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Trump Campaign Asks State Supreme Court To Overturn Biden’s Wisconsin Victory

Lawsuit Challenges Hundreds Of Thousands Of Absentee Ballots Cast In Dane And Milwaukee Counties

Two workers go through a large stack of ballots on a table
Workers go through a stack of ballots Saturday, Nov. 21, 2020, during the Dane County recount at Monona Terrace in Madison. Angela Major/WPR

President Donald Trump’s campaign has filed suit asking the Wisconsin Supreme Court to throw out hundreds of thousands of votes cast in the November 2020 election in Democratic strongholds of Dane and Milwaukee counties, an unprecedented step that would wipe out the victory here by Democratic President-elect Joe Biden.

The votes being challenged by the Trump campaign’s lawsuit include 221,323 absentee ballots cast by voters in Dane and Milwaukee counties, including all of the in-person absentee ballots cast in those counties before Election Day.

While clerks in those counties were following guidance handed down for years by the Wisconsin Elections Commission, the Trump campaign argues that they violated absentee voting requirements spelled out in state law.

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“The remedy for these violations is expressly dictated by statute,” reads the Trump campaign’s lawsuit. “Ballots issued, accepted, and/or counted in violation of the specific provisions at issue in this case cannot be ‘included in the certified results of the 2020 Presidential Election.’”

Trump’s lawsuit was not unexpected after the president himself tweeted over the weekend that the case would be brought after Wisconsin’s partial recount was over.

Both Dane and Milwaukee counties completed recounts over the weekend requested and paid for by the Trump campaign. The recounts showed little change to election night results, leaving Biden 20,682 votes ahead of Trump in Wisconsin.

Wisconsin Attorney General Josh Kaul, a Democrat whose office will defend the state Elections Commission, said in a statement Tuesday that Trump’s lawsuit was trying to disenfranchise voters based on where they lived.

“It seeks to establish a two-tiered system for votes cast in the presidential election, with citizens from two of our counties subject to disenfranchisement under much stricter rules than citizens in the rest of the state,” Kaul said. “And it seeks to disenfranchise these voters based on post-election interpretations of the law that voters obviously couldn’t have known about when they cast their ballots.”

Trump’s lawsuit seeks to throw out absentee ballots cast by four groups of Dane and Milwaukee County voters.

They include more than 170,000 ballots cast by Dane and Milwaukee County residents who voted in-person absentee before Election Day, commonly referred to as early voting. The Trump campaign did not challenge in-person absentee ballots cast in other counties where the president won.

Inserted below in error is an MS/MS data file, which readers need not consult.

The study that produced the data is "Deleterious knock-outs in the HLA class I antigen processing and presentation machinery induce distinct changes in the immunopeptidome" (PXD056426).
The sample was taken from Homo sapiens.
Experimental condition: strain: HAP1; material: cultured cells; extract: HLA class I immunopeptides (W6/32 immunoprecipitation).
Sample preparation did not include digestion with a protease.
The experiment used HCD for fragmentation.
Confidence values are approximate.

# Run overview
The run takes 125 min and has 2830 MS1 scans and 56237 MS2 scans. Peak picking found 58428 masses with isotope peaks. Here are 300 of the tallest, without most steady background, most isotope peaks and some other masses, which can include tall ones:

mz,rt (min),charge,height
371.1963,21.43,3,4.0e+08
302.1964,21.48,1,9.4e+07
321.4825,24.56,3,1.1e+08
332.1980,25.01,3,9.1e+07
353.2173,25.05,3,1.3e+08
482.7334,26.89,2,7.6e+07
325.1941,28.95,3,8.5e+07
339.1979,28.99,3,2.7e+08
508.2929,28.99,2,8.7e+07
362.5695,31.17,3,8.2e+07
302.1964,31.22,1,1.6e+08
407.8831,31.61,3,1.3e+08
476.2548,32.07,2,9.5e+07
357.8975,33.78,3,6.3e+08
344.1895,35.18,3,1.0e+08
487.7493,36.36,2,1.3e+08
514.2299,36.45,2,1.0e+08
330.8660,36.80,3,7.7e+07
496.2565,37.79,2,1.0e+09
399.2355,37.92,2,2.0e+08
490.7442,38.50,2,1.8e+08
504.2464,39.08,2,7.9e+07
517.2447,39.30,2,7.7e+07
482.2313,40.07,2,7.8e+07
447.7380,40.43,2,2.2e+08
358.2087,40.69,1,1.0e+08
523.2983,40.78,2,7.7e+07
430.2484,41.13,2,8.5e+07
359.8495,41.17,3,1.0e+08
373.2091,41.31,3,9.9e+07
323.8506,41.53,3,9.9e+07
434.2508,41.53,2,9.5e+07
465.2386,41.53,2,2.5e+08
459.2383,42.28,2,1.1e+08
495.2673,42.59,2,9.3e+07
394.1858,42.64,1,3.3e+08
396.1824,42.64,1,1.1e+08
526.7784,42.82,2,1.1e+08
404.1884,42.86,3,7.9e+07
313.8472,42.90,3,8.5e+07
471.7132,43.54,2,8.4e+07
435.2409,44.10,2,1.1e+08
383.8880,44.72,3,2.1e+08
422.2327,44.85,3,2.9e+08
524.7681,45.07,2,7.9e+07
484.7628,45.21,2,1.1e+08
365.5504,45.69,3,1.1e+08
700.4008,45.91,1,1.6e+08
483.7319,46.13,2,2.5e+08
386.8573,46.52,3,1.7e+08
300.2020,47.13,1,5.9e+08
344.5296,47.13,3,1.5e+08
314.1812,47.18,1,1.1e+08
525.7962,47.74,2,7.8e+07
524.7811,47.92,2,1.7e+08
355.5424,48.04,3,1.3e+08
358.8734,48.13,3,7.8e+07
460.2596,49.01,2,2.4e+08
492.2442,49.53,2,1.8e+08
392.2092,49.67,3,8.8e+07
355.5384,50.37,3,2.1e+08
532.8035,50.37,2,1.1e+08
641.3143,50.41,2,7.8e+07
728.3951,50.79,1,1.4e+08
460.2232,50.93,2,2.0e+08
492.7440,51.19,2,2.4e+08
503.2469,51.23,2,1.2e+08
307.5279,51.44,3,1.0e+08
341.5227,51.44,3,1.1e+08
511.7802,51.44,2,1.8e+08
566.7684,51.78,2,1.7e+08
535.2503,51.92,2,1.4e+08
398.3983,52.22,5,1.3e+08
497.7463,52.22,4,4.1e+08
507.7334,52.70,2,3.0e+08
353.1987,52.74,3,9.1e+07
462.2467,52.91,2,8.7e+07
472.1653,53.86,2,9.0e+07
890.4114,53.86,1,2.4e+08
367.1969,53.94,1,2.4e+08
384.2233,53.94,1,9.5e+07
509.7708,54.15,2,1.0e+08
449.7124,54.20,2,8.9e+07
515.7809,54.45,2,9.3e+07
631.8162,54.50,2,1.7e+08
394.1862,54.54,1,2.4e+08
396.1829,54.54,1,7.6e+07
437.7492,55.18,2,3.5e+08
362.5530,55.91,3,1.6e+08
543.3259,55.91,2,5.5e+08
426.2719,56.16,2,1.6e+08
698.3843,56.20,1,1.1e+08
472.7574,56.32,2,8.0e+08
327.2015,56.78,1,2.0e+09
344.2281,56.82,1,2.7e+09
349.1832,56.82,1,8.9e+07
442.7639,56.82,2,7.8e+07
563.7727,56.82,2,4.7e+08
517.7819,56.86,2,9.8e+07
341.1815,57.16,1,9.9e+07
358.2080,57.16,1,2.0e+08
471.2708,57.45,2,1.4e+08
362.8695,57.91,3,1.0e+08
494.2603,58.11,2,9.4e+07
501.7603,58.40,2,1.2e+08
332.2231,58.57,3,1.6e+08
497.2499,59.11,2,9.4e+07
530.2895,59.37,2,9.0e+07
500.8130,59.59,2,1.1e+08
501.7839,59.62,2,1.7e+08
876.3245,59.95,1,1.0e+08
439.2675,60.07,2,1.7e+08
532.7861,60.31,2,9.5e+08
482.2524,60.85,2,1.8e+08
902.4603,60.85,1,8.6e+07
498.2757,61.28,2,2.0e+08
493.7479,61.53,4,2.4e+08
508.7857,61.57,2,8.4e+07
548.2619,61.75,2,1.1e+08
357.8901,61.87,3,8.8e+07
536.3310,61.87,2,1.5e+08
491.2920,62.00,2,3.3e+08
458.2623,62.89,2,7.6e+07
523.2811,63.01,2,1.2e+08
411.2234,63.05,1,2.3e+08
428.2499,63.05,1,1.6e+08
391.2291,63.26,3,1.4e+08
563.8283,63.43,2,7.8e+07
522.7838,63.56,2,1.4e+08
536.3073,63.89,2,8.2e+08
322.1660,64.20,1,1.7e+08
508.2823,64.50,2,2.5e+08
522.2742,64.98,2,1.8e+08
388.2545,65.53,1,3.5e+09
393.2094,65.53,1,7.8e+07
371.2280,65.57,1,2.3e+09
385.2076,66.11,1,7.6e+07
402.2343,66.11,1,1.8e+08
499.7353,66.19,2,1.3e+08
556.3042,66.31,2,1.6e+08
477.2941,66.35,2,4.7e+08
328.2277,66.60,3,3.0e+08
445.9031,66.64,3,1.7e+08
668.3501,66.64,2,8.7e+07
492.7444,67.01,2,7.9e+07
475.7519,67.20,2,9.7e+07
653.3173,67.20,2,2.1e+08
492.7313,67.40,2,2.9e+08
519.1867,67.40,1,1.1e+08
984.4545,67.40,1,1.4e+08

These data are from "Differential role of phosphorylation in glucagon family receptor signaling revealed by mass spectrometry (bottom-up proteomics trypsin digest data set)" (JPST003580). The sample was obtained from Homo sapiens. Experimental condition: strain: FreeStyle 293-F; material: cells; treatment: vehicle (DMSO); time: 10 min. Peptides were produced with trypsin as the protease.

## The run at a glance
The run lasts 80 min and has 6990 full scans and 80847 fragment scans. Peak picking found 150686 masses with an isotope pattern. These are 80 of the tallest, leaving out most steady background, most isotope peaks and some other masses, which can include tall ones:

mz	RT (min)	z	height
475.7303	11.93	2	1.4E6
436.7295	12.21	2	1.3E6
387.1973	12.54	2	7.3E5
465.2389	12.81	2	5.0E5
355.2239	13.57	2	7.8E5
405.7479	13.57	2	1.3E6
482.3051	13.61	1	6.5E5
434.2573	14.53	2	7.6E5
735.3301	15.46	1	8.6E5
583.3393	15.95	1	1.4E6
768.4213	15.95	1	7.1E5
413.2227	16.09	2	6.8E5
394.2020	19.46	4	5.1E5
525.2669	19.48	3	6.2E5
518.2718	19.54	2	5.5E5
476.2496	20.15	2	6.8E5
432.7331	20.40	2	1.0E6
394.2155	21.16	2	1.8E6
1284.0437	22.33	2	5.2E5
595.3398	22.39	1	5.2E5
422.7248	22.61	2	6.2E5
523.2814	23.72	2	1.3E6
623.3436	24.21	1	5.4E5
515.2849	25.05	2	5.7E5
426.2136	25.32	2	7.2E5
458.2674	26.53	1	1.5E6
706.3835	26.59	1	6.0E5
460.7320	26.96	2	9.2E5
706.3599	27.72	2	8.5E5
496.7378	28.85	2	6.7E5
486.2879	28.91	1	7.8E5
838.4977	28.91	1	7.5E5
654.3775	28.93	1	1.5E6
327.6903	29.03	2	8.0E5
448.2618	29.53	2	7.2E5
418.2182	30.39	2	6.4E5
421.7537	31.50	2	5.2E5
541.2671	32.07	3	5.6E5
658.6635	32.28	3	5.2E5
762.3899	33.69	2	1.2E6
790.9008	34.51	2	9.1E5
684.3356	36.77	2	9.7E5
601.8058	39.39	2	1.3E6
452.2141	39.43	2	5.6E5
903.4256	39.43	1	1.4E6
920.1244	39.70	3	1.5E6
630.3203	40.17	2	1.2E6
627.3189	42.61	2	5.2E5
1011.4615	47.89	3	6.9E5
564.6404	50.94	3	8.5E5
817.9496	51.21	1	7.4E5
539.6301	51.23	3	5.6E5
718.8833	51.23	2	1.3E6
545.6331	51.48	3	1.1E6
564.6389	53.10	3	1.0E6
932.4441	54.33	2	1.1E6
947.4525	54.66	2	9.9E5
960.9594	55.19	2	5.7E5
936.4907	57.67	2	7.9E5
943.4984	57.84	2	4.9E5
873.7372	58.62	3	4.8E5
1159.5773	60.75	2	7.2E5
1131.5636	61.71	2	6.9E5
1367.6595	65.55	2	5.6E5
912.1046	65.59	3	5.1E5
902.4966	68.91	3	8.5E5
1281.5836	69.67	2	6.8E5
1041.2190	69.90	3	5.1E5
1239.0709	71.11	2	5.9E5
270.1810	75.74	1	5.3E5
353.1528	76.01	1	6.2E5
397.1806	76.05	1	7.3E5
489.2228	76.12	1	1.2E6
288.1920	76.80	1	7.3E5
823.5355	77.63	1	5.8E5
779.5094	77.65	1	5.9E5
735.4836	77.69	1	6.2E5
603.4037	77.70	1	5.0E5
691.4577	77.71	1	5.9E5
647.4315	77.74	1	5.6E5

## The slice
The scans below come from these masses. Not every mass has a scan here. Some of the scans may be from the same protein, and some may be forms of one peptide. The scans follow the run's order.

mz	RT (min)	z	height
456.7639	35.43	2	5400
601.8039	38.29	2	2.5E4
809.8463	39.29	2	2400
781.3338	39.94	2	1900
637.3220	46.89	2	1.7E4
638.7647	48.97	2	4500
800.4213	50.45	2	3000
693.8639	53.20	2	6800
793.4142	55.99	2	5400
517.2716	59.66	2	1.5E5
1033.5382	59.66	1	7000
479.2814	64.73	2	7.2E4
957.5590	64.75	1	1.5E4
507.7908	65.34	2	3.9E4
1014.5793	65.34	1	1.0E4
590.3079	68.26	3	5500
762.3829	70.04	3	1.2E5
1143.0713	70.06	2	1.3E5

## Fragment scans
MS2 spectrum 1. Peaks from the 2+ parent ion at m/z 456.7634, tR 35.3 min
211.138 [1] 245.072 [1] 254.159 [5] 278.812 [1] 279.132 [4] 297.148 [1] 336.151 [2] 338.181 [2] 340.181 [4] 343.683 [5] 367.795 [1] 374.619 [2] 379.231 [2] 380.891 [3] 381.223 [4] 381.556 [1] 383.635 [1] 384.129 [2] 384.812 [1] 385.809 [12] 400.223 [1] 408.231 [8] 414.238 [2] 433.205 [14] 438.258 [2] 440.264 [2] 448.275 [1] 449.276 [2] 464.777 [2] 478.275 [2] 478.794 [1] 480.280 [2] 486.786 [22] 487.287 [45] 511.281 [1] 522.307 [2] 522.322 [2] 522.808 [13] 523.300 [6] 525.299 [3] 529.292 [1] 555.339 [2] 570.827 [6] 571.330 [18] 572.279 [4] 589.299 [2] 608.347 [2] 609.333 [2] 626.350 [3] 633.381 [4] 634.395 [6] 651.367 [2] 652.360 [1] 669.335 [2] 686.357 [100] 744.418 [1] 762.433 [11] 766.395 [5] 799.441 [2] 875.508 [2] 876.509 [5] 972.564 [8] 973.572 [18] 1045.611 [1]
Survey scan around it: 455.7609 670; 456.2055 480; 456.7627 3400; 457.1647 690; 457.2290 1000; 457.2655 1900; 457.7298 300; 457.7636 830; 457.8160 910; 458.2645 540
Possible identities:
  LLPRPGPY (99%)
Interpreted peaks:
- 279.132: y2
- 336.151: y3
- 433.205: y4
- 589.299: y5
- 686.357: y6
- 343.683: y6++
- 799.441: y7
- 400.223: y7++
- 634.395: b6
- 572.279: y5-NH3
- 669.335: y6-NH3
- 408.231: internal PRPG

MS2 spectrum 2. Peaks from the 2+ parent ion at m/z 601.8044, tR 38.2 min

They also include more than 5,500 ballots cast where clerks filled in a witness’ missing address information, a practice endorsed by members of the Wisconsin Elections Commission four years ago.

Other ballots that would be rejected under the lawsuit include more than 28,000 cast by voters who said they were “indefinitely confined.” Under Wisconsin law, indefinitely confined voters don’t have to show a photo ID in order to receive an absentee ballot.

The Trump campaign is also challenging more than 17,000 ballots cast in Madison at “Democracy in the Park” events, where poll workers collected absentee ballots at parks throughout the city.

Trump’s lawsuit comes a day after Wisconsin Elections Commission Chair Ann Jacobs, a Democrat, approved the final canvass of Wisconsin’s election results, affirming Biden’s victory. Democratic Gov. Tony Evers later said he had certified the results.

The move irked two of the GOP members of the commission who argued that they should have been involved in the decision to certify. Trump’s lawsuit asked the state Supreme Court to block Evers’ certification while the case proceeds.

This is the third case filed with the Wisconsin Supreme Court challenging the state’s election results. The first was filed last week by a group of Wisconsin voters with the help of a law firm with Republican ties. The second was filed Friday on behalf of Dean W. Mueller of Chippewa Falls by his wife, attorney Karen L. Mueller.

There are signs that the court wants to deal with the Trump campaign’s lawsuit quickly. Justices set an 8:30 p.m. deadline Tuesday for parties to file briefs responding to the case. That’s an especially quick turnaround for a lawsuit that was filed Tuesday morning.

This will be the campaign’s first test before the court of last resort in Wisconsin, where conservatives justices hold a 4-3 majority. The Trump campaign’s lawsuits in other battleground states around the country have failed as the president’s allegations of widespread voter fraud have never been proven.